ARCHITECTURE WITH SOUL

By Amelia BarnesĀ 

A new wave of property developments is breathing new life into past architectural periods, combining elements of 20th- century architecture with contemporary amenities.

Instead of the sleek, ultra- modern design of most contemporary house projects, these developments draw on iconic architectural eras relevant to their surrounding area.

One project in particular that demonstrates this intention is The Emerson Edition by Azure Developments in Brisbane’s east. This project encompasses 15 individual homes, each showcasing a distinct mid-century modern aesthetic inspired by the location.

“The design of The Emerson Edition draws on the classic style of a mid-century minimalist house lining a golf course in Palm Springs”, says Azure Development group director Trent Keirnan. “With The Emerson Edition sitting on the seventh fairway of Brisbane’s newest 18- hole golf course, we thought it was appropriate to pay homage to this style of architecture.”

The name of the development is a nod to Emerson Stewart Williams, a prolific Palm- Springs based architect who shaped the area’s world- famous design identity.

Encompassed in The Emerson Edition are elements for which his project were renowned, such as natural stone on the facade, clean white lines, a flat roof and private plunge pools.

In Melbourne, art deco architecture from the 1920s and ’30s forms the basis of the new Opera building on St Kilda Road designed by Bates Smart and developed by Golden Age Group. The 1930s art deco- inspired design references the glamorous history of St Kilda Road, which was developed as a European- style boulevard of grand mansions for the wealthy.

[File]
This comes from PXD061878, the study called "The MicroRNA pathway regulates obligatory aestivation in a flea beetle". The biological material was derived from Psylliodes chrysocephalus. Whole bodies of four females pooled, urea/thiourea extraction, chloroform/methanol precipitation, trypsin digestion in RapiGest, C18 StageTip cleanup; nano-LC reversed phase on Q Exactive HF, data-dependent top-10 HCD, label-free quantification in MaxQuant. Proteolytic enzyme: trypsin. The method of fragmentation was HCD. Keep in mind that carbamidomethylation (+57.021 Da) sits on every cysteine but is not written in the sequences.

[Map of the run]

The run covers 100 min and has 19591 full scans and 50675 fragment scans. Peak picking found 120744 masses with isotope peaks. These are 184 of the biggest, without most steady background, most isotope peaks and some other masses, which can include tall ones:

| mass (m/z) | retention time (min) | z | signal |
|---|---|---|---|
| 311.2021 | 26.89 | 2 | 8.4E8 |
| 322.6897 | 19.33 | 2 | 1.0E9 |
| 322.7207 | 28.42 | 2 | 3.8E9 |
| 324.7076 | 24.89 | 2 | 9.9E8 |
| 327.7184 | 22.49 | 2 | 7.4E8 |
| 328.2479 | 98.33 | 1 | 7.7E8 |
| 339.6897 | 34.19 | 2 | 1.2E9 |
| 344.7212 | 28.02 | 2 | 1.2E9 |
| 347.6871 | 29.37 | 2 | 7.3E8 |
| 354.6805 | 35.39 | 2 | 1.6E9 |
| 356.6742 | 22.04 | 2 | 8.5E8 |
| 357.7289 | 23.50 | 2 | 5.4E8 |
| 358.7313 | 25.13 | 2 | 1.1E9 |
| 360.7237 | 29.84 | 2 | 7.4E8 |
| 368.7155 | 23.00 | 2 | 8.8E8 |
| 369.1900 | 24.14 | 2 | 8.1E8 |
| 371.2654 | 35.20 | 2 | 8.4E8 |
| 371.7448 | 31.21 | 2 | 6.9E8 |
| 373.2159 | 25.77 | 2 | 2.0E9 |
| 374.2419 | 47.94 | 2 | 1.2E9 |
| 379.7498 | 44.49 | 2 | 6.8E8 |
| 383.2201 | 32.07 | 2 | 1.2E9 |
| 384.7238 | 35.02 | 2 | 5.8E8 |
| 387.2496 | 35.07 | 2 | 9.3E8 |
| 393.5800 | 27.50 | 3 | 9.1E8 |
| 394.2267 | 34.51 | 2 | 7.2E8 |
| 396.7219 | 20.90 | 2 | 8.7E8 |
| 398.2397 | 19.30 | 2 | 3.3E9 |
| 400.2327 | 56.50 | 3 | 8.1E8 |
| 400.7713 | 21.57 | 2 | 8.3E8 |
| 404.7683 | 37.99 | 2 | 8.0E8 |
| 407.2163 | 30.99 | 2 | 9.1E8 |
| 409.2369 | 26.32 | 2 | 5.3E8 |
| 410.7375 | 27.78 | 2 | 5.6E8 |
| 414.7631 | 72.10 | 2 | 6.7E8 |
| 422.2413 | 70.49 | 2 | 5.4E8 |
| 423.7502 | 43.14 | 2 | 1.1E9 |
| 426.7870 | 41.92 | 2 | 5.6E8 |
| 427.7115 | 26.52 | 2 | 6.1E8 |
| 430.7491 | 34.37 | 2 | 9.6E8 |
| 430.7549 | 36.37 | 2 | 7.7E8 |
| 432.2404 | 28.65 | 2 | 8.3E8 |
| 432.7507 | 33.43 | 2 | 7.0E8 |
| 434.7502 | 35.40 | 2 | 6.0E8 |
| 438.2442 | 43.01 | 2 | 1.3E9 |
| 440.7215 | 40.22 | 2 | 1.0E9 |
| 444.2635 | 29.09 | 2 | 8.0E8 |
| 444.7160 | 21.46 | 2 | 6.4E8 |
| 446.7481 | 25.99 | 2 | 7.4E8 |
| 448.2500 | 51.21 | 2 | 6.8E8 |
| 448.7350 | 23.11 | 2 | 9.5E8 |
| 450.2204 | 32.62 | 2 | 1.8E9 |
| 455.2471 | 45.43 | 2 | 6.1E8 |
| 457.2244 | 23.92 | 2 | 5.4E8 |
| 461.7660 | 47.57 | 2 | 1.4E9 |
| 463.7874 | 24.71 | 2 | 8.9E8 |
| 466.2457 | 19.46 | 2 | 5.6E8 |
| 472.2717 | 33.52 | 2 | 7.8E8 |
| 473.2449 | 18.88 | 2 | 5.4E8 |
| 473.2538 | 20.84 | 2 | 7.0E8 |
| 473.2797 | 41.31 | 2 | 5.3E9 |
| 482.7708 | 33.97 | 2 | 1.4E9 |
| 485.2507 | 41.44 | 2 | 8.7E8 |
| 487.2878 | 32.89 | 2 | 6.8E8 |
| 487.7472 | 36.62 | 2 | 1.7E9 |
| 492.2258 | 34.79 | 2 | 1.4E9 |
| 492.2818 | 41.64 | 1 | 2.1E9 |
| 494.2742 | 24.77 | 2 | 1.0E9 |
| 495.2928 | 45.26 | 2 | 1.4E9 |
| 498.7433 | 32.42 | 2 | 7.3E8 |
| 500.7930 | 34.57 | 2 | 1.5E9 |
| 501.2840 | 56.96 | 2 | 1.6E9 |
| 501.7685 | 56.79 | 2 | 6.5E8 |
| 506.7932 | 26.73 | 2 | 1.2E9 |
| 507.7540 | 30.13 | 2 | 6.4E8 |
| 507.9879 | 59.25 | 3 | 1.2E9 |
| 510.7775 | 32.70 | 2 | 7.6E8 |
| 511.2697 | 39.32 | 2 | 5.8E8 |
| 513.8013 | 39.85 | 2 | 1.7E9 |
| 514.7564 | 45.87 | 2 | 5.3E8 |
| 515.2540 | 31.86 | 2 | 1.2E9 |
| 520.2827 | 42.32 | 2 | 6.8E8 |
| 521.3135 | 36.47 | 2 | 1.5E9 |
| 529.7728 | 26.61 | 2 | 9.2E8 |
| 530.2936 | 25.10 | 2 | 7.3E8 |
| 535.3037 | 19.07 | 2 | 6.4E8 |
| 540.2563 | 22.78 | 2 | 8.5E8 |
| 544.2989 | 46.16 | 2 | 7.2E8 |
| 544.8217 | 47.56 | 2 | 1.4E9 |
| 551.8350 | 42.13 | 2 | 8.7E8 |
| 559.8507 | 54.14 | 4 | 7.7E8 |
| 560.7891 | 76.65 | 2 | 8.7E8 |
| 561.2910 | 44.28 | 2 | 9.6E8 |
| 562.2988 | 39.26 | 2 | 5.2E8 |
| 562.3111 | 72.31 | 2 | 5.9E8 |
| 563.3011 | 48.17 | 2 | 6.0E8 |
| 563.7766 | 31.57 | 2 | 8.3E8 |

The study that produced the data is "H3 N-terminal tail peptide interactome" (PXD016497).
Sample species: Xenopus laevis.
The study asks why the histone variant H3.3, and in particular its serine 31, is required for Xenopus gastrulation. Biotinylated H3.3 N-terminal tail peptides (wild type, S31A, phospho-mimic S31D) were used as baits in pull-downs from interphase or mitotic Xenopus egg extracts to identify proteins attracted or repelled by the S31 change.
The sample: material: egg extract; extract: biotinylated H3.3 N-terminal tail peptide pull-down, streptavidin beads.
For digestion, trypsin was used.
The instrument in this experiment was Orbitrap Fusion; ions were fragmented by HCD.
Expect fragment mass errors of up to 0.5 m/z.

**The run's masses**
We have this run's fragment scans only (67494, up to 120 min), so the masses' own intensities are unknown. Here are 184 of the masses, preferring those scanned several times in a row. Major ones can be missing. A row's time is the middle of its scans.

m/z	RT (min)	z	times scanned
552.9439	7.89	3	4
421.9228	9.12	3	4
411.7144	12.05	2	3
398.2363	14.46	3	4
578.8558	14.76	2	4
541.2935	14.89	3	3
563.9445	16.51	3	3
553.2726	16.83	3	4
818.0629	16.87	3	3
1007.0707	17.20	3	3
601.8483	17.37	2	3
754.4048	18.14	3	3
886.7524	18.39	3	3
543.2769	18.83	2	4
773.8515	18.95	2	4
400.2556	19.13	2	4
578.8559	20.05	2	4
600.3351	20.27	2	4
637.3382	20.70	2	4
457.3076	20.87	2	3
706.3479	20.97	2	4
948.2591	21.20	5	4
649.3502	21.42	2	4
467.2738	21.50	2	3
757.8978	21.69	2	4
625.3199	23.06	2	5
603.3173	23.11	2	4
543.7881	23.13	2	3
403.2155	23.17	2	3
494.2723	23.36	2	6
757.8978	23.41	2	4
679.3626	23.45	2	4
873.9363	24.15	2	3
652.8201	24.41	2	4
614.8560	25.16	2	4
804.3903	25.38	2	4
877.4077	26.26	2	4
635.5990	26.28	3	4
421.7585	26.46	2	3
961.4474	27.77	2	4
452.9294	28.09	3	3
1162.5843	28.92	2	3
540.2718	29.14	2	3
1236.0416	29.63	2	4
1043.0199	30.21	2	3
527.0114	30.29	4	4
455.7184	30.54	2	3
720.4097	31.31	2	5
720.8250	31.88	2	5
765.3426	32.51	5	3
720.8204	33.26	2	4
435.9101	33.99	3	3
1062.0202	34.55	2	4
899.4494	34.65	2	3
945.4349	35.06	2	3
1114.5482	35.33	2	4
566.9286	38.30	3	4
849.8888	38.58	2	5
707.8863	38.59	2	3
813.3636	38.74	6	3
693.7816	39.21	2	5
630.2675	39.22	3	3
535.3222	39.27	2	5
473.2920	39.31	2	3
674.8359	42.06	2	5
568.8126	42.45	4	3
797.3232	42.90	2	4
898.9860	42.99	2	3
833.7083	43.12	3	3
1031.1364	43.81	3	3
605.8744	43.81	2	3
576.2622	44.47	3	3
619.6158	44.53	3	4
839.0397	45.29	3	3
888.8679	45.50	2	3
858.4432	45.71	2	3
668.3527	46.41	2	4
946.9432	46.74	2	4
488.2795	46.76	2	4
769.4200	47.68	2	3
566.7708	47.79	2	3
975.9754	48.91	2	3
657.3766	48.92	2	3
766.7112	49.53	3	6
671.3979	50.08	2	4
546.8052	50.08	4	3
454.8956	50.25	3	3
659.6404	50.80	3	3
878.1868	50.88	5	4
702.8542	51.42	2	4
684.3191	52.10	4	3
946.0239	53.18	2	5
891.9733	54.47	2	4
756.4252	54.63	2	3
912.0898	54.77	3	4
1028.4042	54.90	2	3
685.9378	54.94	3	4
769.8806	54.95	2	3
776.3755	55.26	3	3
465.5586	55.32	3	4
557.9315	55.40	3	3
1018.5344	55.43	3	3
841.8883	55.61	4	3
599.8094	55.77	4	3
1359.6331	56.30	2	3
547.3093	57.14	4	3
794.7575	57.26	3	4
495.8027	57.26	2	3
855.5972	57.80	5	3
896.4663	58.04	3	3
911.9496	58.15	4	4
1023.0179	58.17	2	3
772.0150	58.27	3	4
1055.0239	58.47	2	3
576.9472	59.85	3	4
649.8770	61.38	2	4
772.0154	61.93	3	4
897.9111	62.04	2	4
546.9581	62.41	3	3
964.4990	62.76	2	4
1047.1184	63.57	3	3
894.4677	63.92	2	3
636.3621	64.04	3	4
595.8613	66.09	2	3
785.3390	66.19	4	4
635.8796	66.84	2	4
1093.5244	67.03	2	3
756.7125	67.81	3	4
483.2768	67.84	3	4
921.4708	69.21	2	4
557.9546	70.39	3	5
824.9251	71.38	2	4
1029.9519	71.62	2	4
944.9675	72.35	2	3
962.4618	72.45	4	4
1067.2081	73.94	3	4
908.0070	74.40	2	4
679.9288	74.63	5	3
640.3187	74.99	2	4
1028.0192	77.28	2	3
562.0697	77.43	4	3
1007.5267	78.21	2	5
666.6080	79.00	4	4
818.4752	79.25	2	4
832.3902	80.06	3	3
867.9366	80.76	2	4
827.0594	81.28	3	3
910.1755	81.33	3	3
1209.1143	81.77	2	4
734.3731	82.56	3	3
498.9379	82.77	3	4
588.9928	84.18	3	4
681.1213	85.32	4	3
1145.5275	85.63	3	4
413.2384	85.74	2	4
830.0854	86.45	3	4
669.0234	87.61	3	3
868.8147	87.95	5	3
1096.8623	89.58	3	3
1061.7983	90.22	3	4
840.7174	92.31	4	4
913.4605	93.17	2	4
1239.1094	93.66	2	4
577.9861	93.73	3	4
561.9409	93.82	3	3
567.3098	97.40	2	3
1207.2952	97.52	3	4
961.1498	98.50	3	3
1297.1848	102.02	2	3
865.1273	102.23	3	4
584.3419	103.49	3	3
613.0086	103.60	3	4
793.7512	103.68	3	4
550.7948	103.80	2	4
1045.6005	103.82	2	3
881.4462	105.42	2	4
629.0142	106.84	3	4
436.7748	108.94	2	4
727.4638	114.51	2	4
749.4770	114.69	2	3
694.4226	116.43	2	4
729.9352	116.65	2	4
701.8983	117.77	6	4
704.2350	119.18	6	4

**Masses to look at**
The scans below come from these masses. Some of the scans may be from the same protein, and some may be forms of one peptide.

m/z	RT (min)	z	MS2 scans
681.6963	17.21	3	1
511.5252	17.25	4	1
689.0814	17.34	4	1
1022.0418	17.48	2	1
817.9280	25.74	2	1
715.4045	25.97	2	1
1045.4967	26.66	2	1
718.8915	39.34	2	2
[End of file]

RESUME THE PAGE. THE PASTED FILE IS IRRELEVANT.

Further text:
Openings in Opera’s exuberantly curved east elevation are expressed as cuts in the fabric of the facade to give a sense of movement akin to the swish of a flowing gown.

Richly textured materials including marble, bronze and velvet and curving furniture forms continue this narrative indoors.

The forms of the Opera tower peels back to create a harmonious relationship with the adjacent Airlie Mansion, a notable residence previously home to Stanley Bruce, who was prime minister from 1923 – 29.

“We wanted to reflect the flamboyance, scale and style of this property in the position and composition of our building and create an urban landmark that resonates with its context in terms of form, colour and personality,”says Bates Smart director Kristen Whittle. “What is interesting about the way buildings were built in the past is how they were constructed and articulated, which gave them a lot of texture and weight.

“We are inspired by that level of craftsmanship and detail and we endeavour to bring that into all our projects to avoid anonymity.”

Drawing on a site’s history is a staple of Golden Age Group projects. An example of this is its current Sydney Development The Harrington Collection, which is set to feature terracotta rooftops and sandstone walls in keeping with its iconic Rocks location and the heritage buildings to remain on site.

Another notable Melbourne project paying homage to an architectural style is 122 Roseneath Street, which references brutalist architecture – a polarising design period of the 1950s – 70s characterised by fortress- like, robust buildings typically made from exposed concrete.

The Clifton Hill development includes part of an existing brutalist office building that has informed the new project’s materiality.